Pure Mothers’s latest post: Earth Day Exploration

    • The changing sheets aspect came up several times in the comments of the original post, and it was interesting to see the HUGE diversity in opinions about that. And if there was poop in the toilet mid-month, I would use the brush to get it off!

      I’m not worried about the hygiene aspect of what we do; we very rarely ever get sick…but everyone has different levels of comfort about that aspect. Do what works for you, as in everything!

      • jessica says:

        I guess it’s a good thing we don’t still have to use the straw ticks for bedding and just air them out once in a while…my grandmother survived and I am sure she used one of them!
        I think in general we (Americans) can be hypersensitive about cleanliness…the rest of the world is much more relaxed.

  10. Thank you for this, Jamie! As the mother of a child with ADD, and having ADD tendencies myself, having checklists is so helpful, and realizing that I can give my house a thorough cleaning just once a month is so liberating! When we get all four family members to commit to cleaning together, we can get the whole house done in an hour or two.

  11. Jamie, I have been thinking about this ever since you first mentioned it. Thank you SO much for posting the nitty-gritty details 🙂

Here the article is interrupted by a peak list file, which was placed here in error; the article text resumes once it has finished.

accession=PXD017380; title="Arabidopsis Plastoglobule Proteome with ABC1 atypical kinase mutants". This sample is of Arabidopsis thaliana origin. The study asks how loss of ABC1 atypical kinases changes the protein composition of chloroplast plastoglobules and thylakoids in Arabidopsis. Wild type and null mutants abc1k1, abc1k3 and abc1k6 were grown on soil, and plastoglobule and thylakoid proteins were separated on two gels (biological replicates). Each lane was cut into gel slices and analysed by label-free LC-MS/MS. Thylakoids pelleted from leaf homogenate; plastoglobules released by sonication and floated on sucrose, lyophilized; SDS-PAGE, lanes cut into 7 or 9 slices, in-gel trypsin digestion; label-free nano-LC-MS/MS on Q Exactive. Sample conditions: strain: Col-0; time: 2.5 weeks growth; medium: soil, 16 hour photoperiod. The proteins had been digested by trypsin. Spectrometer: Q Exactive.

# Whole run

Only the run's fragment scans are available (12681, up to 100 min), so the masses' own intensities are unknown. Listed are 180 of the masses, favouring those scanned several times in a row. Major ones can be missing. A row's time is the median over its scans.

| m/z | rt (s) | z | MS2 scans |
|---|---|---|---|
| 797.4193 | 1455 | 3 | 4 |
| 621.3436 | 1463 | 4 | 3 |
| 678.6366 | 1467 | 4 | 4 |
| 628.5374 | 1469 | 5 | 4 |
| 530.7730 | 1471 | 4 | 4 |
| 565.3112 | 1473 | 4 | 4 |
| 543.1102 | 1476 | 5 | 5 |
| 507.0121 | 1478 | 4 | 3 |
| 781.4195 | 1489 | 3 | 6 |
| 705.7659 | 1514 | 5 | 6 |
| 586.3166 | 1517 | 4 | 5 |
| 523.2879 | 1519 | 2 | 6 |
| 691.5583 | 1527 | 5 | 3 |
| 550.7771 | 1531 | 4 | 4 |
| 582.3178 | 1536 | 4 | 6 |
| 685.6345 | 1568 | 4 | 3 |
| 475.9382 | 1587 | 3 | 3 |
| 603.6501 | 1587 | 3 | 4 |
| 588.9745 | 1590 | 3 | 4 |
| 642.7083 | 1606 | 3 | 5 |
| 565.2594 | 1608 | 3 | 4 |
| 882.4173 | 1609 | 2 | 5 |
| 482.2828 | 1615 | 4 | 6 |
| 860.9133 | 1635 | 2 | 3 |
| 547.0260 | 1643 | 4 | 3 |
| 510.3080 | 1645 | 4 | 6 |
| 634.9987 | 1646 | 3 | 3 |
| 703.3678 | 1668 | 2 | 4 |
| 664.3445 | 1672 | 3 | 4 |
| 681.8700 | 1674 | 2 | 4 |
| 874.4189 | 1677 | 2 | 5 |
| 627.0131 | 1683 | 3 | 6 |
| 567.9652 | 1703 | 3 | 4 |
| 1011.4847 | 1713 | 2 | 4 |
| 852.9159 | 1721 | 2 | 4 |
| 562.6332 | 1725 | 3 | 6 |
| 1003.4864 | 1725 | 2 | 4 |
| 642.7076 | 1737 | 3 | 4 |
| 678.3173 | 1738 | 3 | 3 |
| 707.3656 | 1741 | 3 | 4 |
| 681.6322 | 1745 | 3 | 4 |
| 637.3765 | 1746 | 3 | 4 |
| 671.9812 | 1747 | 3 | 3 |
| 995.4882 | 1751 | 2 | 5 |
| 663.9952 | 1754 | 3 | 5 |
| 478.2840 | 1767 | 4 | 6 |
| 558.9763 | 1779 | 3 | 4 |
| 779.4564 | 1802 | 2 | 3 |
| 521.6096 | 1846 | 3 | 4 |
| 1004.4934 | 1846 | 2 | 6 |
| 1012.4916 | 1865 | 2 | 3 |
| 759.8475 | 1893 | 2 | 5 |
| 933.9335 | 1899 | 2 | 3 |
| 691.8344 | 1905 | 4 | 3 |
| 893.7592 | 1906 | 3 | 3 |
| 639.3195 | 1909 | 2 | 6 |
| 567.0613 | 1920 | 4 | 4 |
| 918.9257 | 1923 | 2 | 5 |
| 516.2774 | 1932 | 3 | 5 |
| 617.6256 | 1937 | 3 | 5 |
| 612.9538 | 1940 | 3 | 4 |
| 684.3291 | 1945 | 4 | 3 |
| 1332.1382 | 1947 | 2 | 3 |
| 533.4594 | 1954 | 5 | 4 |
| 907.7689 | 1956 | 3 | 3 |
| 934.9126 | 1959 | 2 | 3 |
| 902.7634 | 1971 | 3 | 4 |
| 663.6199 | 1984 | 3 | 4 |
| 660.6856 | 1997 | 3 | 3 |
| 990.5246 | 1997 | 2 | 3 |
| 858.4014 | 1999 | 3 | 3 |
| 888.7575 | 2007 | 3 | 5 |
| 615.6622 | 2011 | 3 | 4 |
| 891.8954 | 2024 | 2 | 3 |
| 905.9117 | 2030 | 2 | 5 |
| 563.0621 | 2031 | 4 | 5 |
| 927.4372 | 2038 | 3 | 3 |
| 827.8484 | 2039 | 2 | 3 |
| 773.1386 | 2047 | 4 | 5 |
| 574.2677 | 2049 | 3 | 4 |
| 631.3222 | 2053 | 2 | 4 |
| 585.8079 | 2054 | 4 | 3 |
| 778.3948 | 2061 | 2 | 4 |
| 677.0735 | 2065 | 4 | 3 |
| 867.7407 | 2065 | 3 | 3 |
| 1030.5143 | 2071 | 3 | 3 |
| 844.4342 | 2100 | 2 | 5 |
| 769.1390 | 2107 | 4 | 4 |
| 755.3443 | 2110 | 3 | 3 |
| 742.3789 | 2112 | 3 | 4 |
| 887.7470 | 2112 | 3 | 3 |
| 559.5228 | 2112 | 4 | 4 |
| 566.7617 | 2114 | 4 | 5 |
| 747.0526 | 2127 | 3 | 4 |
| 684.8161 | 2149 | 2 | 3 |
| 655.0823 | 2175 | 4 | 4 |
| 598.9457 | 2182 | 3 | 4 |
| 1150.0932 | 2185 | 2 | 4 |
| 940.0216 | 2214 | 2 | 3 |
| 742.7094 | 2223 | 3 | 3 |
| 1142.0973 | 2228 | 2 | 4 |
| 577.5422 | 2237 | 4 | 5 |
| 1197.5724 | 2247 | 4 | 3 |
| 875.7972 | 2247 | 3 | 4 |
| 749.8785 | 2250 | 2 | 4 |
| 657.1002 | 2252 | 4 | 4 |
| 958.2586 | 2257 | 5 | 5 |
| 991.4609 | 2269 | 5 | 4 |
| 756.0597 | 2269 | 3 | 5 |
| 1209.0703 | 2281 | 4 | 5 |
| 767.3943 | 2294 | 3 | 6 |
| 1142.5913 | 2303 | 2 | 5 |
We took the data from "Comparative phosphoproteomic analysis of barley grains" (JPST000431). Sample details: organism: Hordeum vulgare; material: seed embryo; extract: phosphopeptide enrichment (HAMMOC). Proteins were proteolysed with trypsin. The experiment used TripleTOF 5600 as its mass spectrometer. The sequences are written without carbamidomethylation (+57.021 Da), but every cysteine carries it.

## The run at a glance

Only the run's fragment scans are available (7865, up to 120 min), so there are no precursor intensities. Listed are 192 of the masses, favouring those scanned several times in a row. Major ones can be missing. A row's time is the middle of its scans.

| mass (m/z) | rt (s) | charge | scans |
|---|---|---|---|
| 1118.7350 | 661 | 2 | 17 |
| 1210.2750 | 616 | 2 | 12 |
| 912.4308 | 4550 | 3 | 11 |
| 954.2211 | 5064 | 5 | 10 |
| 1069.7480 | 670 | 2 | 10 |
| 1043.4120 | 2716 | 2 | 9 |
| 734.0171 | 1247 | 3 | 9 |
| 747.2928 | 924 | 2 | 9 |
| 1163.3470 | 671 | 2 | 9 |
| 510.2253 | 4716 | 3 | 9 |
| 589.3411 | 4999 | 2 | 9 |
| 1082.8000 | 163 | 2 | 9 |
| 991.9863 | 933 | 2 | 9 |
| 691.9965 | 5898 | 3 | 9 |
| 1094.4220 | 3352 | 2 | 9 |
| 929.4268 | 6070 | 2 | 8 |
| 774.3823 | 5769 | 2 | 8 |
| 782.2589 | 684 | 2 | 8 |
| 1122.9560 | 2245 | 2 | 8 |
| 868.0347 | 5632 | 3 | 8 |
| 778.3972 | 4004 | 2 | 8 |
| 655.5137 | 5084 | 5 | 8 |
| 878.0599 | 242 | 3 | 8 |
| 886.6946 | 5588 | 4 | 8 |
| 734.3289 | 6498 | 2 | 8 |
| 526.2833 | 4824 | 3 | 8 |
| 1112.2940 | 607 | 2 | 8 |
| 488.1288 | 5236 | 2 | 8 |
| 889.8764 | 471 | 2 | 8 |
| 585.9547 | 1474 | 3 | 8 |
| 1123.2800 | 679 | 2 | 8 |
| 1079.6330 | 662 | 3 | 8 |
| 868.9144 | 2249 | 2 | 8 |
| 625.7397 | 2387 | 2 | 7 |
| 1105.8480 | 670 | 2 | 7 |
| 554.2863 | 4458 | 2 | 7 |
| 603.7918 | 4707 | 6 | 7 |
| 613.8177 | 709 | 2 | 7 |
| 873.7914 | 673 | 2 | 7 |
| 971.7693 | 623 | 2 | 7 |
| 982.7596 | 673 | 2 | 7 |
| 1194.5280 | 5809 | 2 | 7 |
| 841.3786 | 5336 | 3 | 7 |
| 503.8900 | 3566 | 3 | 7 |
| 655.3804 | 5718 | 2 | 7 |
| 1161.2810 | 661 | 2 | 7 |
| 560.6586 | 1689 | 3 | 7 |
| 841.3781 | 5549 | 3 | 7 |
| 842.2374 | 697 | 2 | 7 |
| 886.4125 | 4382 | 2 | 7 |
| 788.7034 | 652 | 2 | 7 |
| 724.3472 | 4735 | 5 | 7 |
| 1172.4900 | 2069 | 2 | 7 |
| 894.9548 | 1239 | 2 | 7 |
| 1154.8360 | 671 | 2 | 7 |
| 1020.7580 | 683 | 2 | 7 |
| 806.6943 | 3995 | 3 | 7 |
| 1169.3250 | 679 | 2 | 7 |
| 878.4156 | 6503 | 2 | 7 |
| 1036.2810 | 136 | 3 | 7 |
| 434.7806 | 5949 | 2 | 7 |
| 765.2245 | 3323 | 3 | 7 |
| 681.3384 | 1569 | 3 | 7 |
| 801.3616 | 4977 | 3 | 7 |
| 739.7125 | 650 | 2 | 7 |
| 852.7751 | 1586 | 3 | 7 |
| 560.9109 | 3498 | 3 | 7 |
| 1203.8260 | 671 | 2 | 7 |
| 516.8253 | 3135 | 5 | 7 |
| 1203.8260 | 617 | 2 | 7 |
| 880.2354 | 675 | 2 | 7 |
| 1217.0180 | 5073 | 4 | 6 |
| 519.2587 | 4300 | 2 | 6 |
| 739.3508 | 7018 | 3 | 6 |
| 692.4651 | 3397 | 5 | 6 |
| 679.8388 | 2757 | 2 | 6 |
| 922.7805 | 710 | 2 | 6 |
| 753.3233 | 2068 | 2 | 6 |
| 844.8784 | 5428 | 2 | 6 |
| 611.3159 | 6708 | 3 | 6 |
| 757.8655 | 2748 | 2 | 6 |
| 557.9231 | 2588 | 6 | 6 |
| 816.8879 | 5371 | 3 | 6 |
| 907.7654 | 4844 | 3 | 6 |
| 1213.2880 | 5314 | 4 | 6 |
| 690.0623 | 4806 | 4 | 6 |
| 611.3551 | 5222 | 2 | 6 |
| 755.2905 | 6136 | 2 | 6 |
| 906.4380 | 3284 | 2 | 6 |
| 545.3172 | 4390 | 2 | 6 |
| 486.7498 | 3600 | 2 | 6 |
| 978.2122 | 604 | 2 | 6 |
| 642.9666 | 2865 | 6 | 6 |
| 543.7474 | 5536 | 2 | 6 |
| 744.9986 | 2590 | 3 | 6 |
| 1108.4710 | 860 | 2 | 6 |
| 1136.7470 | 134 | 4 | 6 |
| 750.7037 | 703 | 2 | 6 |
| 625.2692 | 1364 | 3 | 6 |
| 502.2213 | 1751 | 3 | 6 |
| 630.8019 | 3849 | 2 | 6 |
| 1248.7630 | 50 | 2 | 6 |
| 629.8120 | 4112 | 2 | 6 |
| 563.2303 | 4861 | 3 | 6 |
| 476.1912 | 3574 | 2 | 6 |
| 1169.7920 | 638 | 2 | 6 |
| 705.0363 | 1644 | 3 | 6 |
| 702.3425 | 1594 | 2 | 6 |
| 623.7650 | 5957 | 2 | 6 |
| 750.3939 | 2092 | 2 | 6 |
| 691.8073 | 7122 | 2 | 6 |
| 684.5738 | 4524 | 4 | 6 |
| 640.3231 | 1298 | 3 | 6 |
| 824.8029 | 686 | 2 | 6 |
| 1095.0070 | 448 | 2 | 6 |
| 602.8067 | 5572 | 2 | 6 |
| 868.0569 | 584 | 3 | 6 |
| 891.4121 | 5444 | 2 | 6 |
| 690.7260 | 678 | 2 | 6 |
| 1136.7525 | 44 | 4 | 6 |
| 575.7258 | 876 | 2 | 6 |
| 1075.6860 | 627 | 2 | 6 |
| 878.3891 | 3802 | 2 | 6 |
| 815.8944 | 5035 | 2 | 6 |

With a new baby due to arrive around the time we’ll start up homeschool again and with TWO kids “in school” and a three year old as well, I’ve been feeling a little perplexed at how on earth things that are, admittedly, fairly low on my priority list like housework are going to get done.

    This looks like a plan to try and makes me feel like it is something I can manage w/o feeling overwhelmed.

    Thanks! 🙂
    Kara @Simple Kids’s latest post: The Three Types of Friends that Every Parent Needs

  12. Wanted to add that something I did after reading your first post on this was to take all the tasks in Tsh’s Organized Simplicity book and put them into my google calendar.

    At first I set them up w/ the frequency she had in her book, but inspired by your “clean less often when you can” approach, I’ve been tinkering w/ the tasks and if/when they come up and don’t need done then I just adjust the schedule on google calendar (maybe setting them at every 2 weeks or once a month).

    I also have discovered a few things that need done more frequently (we’re potty training here, so toilets get cleaned every day by necessity LOL) and I can easily adjust that, too.

    I want to thank you for putting the seed in my brain that some things could truly be done less often, even the “big” household tasks.

    Like others have said, I’m excited to see your before and after pictures! 🙂
    Kara @Simple Kids’s latest post: The Three Types of Friends that Every Parent Needs

  13. I appreciate your transparency here! I tell myself (out loud sometimes) that only my husband and I get to decide how clean our house “should” be. I do have to sweep pretty often around my house, but I’m all for changing sheets like once a month. My own skin cells aren’t too nasty 😉